Drifter Don Johnson roch's up in a small town and gets a job in a car lot while he plots to rob the local bank. He's drawn into a lustful affair with the bosses wife, who happens to mention her rich huband has a heart problem, and they're definitely a pair to take advantage of such a tragedy, though it is nymphet accountant Jennifer Connoley he's really interested in.
Drifter Don Johnson shows up in a Texas town - the instantly recognisable kind of zero population one-horse burg that has a filling station, a burger bar, three acres of car lot, a large bank and a lavish nudie dance joint - and gets a job on the car lot while he schemes to rob the bank. He's also sucked into a thing with the boss's wife (Madsen), whose idea of romance is shoving a gun under his chin while she gives him a blow job, even though it's obvious that his vestigial higher instincts will lead him to fall in love with nymphet accountant Jennifer Connelly.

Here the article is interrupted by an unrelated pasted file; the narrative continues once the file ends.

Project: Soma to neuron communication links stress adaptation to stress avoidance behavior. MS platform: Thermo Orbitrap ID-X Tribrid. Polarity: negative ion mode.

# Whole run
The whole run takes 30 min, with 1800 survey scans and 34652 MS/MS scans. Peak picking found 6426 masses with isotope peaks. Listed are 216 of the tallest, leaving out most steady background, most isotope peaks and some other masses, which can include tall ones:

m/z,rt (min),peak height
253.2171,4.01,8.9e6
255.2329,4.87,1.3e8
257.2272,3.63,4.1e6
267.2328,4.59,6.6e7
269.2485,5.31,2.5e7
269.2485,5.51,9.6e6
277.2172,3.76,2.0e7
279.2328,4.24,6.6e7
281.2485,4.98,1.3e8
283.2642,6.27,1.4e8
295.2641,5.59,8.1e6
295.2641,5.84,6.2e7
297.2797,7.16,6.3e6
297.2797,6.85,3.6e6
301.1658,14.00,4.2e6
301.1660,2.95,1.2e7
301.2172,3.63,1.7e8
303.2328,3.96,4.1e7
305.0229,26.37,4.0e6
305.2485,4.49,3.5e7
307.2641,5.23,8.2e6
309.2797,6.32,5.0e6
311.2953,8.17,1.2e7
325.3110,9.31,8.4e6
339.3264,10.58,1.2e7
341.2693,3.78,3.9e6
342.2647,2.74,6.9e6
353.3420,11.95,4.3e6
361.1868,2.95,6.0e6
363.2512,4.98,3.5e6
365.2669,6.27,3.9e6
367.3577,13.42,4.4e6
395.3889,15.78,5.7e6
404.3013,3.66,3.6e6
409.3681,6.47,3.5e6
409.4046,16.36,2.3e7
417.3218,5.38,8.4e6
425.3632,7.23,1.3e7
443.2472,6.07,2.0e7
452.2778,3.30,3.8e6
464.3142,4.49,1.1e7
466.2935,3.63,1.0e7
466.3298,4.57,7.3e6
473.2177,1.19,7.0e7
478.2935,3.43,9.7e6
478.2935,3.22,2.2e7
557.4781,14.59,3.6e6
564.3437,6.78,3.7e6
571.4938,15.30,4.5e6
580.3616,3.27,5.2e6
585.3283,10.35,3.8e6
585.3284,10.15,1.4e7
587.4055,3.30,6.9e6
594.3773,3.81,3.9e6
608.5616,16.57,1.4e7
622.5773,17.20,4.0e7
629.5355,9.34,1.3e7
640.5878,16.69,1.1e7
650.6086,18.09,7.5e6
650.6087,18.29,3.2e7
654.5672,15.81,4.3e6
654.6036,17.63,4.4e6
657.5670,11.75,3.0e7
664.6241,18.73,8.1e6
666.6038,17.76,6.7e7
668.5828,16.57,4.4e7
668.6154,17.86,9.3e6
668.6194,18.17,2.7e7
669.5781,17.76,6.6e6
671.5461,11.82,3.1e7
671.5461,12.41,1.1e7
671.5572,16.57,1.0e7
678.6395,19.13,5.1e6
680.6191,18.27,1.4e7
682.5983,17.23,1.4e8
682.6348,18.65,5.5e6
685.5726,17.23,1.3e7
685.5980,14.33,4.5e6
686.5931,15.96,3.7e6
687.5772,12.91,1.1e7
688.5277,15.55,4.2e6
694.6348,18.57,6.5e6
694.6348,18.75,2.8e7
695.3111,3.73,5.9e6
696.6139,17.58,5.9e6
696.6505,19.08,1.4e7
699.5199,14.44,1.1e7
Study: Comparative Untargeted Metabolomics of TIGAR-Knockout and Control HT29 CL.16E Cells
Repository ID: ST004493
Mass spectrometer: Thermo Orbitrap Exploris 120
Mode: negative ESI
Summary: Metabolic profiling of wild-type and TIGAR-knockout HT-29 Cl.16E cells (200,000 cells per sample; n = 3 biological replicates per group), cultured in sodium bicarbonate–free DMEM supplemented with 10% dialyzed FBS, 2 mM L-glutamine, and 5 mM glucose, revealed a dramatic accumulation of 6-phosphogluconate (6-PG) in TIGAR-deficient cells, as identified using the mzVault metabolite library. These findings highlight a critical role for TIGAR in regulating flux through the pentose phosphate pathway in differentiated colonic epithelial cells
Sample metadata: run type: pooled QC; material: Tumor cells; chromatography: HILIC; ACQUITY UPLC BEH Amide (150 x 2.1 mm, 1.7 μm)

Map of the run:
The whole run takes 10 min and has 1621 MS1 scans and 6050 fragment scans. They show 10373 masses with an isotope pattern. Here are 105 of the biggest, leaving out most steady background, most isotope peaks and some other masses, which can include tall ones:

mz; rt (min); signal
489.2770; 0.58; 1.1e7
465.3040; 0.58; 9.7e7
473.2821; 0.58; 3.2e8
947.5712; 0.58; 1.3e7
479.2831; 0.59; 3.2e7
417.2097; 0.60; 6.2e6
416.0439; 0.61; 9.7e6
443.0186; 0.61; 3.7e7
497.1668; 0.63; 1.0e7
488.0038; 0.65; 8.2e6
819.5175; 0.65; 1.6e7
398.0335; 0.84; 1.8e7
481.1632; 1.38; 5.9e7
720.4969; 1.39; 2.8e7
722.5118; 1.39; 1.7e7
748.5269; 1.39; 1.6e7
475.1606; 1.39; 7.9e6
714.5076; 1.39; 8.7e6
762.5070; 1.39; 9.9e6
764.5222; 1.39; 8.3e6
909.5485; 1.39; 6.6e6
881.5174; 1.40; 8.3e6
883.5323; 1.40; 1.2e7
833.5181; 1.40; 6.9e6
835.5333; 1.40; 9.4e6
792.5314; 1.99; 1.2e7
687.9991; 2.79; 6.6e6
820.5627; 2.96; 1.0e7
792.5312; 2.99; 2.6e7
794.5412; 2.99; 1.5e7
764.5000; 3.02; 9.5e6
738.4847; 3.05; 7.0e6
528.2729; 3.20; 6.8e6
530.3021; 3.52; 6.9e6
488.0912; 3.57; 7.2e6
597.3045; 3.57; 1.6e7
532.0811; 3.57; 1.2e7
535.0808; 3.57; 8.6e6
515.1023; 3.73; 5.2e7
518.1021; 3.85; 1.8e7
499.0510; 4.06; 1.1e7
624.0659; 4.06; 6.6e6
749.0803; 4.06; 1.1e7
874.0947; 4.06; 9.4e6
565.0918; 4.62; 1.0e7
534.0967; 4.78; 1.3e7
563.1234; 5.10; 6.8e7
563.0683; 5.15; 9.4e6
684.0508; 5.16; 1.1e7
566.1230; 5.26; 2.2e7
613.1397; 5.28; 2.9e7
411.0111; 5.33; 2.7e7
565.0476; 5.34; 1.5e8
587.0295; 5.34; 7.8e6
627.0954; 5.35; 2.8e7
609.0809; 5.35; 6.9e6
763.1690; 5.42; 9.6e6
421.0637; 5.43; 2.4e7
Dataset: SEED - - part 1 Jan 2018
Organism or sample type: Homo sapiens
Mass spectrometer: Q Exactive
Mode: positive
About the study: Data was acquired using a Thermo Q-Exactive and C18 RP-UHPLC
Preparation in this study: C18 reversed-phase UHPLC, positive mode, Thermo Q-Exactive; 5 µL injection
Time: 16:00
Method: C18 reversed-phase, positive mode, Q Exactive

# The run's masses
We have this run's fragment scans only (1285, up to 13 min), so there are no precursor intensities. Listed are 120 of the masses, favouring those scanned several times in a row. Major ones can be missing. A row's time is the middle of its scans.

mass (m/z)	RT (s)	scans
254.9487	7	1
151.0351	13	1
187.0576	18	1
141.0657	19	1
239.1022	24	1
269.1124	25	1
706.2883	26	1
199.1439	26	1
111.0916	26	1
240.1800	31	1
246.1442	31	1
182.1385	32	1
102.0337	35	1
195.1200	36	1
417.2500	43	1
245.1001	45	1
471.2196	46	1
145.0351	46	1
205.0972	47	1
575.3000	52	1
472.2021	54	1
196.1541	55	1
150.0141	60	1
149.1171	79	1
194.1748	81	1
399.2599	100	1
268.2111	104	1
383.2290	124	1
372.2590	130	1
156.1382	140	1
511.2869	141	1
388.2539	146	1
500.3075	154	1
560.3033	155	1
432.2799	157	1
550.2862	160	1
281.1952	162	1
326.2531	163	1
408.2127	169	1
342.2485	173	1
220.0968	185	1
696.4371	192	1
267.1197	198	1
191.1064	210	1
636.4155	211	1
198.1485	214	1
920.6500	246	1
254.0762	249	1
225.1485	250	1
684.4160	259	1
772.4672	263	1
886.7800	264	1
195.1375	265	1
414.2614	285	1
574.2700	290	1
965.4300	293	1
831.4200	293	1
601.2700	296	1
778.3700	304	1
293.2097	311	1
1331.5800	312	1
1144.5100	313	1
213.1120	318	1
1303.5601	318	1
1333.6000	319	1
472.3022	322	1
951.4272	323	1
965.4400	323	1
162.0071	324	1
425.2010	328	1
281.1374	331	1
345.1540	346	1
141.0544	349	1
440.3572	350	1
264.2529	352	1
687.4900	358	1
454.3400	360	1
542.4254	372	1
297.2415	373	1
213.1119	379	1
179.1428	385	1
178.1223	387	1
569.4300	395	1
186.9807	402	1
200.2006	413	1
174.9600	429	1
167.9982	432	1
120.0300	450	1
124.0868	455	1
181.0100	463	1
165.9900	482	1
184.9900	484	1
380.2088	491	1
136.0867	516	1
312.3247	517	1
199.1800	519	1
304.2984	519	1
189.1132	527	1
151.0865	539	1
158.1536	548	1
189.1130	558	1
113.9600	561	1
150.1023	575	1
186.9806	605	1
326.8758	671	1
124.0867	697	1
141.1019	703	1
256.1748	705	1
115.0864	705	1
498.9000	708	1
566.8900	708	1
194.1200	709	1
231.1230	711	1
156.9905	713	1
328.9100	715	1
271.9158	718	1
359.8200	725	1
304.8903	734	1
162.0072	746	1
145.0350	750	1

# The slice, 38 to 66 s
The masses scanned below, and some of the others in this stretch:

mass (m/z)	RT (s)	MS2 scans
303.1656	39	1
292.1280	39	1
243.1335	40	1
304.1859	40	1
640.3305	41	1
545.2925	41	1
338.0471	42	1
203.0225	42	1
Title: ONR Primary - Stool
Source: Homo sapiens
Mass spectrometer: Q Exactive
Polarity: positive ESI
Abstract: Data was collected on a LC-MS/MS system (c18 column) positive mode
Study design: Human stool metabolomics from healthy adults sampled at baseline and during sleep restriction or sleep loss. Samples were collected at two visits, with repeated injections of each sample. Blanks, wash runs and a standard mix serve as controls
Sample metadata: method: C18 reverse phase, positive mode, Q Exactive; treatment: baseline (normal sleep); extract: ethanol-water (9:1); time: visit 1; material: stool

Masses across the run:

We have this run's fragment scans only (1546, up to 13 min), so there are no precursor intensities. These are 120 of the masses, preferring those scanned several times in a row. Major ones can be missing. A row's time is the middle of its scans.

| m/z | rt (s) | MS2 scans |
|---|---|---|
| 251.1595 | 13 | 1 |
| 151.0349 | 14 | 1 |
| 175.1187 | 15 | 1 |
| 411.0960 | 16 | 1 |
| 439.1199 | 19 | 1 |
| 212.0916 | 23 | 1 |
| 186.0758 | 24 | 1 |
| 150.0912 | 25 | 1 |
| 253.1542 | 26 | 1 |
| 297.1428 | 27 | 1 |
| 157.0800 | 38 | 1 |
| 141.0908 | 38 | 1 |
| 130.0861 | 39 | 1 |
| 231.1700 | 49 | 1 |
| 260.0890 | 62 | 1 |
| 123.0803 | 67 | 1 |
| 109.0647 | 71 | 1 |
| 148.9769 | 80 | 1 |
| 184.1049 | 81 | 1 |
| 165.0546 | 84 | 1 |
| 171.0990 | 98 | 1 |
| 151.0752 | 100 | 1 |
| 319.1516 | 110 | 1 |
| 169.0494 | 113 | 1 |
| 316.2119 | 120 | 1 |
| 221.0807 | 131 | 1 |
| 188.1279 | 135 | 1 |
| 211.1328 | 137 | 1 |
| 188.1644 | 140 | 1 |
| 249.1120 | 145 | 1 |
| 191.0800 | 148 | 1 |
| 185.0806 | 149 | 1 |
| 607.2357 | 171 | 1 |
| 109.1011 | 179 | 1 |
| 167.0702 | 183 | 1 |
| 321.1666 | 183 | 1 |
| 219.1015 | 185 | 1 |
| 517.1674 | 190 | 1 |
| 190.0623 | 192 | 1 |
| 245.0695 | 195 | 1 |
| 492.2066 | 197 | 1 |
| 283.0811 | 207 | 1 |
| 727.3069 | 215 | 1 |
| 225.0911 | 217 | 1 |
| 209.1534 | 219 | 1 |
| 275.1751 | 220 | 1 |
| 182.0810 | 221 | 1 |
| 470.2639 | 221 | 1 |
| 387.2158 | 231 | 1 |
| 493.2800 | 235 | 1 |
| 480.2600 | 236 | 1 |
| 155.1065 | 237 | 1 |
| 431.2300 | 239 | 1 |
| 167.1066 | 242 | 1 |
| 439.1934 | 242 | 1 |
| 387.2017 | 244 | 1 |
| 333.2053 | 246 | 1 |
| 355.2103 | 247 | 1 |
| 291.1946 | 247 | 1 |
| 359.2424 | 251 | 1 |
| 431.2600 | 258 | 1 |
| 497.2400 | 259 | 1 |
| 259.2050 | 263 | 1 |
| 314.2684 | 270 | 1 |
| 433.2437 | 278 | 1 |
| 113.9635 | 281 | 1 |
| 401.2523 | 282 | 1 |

Given that this is an obvious steal from Double Indemnity, The Postman Always Rings Twice and Body Heat, the plot isn't too hard to work out, especially when the reliably slimy William Sadler turns up as a blackmailing scumbag and Madsen happens to mention that her rich hubby has a bad heart and just one more shock could send him over the edge into flatline country.
Indeed, the major surprise here is that this story, ripped from a fast 'n' sleazy 1952 novel by Charles Williams (author also of Dead Calm), manages to be as long-winded and dull as it is. Director Dennis Hopper continues the fumbling manner of Colors and the forthcoming-but-disowned Catchfire, drawing out what ought to be a 72 minute B-picture into two hours and ten minutes of sweaty silliness with three pretty stars who can't quite bring themselves to be camp enough for the material.
Johnson poses a lot in his vest and makes absolutely nothing of a role which would have been great - as originally intended - for Robert Mitchum in the 50s, while Connelly has developed from the vapid child of Phenomena and Labyrinth into the vapid young adult on display here. Only Madsen, who has the best clothes and lipstick as the blowsy tramp who ties up her husband and means it when she declares "I'm going to fuck you to death", is remotely entertaining, and even she was much better in a similar fatale role in the underrated The Dead Can't Lie. A major disappointment for Hopperheads and noir freaks alike.
A major disappointment for Hopperheads and noir freaks alike.